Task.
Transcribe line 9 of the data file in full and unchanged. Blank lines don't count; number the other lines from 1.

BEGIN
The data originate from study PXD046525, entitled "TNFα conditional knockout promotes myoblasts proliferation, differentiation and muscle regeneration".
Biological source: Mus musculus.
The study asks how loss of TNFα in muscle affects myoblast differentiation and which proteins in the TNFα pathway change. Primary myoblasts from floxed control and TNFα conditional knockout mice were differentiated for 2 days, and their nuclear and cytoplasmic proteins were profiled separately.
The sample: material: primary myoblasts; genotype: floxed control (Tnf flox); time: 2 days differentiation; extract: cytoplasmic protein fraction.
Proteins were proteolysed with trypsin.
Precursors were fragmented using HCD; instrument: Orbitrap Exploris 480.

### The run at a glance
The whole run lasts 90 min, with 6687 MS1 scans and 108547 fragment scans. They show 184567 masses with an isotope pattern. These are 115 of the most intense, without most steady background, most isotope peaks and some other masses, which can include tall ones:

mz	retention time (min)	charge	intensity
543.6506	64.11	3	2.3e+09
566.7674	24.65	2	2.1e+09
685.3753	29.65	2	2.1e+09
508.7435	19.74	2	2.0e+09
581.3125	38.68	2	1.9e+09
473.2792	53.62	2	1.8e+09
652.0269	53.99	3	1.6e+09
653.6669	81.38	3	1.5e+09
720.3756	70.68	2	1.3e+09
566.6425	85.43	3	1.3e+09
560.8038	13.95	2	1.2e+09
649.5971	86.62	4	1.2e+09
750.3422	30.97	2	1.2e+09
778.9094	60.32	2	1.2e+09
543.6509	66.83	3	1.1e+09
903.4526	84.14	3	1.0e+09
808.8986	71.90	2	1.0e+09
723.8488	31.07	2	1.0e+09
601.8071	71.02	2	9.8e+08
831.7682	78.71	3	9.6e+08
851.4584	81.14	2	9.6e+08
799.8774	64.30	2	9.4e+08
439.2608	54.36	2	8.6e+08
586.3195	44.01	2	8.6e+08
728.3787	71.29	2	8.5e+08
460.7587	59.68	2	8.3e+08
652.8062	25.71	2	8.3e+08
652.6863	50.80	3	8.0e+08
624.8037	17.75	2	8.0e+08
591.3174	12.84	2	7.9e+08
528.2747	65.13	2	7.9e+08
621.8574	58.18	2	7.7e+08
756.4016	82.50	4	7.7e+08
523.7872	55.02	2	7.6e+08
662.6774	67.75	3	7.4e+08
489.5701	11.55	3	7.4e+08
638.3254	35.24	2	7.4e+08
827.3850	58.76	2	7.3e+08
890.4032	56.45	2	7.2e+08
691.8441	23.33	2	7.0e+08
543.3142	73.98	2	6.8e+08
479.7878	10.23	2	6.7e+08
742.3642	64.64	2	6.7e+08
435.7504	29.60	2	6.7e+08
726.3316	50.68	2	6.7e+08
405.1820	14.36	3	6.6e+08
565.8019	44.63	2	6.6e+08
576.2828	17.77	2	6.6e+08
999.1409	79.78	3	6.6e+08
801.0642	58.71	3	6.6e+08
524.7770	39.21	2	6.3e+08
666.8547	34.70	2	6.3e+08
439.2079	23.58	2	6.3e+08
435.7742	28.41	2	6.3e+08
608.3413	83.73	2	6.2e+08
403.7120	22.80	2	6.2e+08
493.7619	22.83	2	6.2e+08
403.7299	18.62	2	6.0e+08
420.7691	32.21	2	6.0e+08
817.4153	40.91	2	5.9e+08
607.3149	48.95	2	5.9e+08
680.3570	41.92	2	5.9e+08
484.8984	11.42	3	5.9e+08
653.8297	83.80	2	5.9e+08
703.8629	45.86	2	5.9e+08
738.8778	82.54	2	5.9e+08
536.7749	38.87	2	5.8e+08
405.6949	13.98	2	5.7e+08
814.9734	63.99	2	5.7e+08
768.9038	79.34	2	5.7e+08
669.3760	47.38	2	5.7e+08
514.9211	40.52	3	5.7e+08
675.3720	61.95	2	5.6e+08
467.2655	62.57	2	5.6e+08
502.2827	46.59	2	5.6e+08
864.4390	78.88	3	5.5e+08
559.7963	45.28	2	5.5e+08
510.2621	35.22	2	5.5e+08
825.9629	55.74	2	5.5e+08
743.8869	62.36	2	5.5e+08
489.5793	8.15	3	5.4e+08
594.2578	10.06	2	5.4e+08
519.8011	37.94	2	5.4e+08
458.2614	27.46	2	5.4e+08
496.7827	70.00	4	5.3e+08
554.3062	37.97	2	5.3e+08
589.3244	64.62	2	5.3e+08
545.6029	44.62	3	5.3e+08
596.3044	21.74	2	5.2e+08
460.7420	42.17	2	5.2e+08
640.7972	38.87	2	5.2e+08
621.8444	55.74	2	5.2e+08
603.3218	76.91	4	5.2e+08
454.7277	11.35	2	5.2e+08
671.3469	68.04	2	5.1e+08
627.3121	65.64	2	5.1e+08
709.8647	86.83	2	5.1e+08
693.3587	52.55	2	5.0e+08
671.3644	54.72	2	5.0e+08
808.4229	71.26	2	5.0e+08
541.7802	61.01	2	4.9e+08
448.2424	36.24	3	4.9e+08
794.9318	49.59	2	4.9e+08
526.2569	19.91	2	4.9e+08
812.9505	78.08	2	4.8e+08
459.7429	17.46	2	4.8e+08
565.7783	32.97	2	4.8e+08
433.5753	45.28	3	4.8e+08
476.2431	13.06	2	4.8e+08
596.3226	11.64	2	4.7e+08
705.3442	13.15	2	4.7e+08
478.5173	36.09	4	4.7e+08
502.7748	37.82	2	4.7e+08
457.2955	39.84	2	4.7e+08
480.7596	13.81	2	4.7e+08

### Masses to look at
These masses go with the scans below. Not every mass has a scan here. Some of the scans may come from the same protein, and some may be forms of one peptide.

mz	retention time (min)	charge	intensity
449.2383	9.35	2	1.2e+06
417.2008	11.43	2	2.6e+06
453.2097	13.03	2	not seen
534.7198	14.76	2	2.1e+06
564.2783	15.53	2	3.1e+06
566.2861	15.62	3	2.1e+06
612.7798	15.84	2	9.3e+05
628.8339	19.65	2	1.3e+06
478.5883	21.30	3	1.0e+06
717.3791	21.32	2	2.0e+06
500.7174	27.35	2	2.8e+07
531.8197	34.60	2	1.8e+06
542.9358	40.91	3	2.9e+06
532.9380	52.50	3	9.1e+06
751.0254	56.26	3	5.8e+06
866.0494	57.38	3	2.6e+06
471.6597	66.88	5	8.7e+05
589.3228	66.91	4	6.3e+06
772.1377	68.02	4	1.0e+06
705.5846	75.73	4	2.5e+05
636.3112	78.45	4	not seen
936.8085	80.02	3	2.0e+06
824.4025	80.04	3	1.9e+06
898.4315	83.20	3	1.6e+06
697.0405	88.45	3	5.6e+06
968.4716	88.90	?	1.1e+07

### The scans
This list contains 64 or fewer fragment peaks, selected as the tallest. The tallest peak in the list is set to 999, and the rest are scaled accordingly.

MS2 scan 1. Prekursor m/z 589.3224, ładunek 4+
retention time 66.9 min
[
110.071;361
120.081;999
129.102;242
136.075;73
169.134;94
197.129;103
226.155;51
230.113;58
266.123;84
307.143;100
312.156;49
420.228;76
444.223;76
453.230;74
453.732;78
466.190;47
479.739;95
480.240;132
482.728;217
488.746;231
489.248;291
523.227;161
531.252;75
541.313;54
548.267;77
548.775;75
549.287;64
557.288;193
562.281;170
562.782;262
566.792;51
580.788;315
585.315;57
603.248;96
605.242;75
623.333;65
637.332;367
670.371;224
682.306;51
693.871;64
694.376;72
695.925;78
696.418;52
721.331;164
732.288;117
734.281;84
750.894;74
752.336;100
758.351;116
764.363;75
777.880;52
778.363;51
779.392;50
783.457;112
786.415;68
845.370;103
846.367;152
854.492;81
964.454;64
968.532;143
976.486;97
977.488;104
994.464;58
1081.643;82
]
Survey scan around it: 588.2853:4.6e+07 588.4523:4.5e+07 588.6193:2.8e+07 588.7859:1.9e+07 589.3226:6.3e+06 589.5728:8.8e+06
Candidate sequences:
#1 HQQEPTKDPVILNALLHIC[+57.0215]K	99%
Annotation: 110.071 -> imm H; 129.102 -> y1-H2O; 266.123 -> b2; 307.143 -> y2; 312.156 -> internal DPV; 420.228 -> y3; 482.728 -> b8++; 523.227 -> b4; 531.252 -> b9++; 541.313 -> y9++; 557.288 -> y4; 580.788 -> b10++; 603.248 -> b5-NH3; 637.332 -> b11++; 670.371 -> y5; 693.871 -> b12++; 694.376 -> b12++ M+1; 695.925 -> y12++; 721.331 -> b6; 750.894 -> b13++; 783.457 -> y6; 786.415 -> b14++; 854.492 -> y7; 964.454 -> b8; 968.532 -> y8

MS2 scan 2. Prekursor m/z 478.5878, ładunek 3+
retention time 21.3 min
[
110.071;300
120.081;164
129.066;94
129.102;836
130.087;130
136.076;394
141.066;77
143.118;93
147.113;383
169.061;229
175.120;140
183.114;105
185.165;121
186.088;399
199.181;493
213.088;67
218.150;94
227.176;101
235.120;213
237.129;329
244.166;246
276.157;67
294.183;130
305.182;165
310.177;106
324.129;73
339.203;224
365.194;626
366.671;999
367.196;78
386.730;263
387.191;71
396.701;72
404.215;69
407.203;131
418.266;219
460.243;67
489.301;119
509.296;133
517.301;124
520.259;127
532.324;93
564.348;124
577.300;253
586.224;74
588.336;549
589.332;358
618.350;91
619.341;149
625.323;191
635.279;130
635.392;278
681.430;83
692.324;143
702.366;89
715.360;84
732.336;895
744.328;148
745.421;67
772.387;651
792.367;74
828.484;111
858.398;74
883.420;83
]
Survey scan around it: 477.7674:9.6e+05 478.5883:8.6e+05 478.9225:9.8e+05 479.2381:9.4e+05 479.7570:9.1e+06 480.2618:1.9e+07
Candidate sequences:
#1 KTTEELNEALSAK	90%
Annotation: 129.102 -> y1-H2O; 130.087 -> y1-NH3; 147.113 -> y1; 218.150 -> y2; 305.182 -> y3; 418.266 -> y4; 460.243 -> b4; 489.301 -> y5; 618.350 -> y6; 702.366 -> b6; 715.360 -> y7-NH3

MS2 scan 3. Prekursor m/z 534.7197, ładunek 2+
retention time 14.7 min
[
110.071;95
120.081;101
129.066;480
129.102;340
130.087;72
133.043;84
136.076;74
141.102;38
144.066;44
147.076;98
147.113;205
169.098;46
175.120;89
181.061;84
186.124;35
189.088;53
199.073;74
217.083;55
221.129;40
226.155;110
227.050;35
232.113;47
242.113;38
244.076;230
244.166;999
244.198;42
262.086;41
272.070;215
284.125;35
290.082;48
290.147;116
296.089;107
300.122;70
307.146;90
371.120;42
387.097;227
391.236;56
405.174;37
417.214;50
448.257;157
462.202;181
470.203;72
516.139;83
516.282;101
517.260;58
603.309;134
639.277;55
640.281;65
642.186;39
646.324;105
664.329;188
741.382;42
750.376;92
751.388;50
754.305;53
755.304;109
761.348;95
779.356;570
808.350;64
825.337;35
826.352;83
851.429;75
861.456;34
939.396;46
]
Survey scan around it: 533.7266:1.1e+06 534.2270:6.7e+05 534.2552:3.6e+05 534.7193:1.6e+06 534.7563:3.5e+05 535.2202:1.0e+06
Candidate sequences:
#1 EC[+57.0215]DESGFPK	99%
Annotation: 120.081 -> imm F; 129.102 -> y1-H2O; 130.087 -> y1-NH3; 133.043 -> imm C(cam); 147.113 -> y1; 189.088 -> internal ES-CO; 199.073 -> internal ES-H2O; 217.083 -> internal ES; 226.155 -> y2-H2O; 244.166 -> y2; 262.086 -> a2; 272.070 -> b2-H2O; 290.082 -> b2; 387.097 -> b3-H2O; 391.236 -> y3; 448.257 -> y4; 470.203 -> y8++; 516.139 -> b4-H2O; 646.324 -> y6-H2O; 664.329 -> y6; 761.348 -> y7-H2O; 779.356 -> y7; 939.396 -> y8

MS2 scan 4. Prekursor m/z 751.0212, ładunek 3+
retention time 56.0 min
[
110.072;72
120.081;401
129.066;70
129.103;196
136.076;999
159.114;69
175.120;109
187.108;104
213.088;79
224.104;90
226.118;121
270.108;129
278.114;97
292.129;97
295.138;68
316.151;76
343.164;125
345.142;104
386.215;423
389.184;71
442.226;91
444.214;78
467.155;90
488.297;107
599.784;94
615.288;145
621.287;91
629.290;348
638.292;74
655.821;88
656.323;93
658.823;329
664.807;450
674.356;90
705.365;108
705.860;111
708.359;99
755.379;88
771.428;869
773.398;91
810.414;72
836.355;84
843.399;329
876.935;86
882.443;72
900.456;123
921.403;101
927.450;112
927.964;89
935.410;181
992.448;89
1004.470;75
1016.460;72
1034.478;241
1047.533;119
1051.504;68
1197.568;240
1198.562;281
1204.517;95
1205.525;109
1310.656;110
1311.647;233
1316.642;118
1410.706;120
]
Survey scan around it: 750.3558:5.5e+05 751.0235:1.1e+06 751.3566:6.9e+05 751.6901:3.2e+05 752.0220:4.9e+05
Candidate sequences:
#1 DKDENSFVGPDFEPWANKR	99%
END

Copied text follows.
mz	retention time (min)	charge	intensity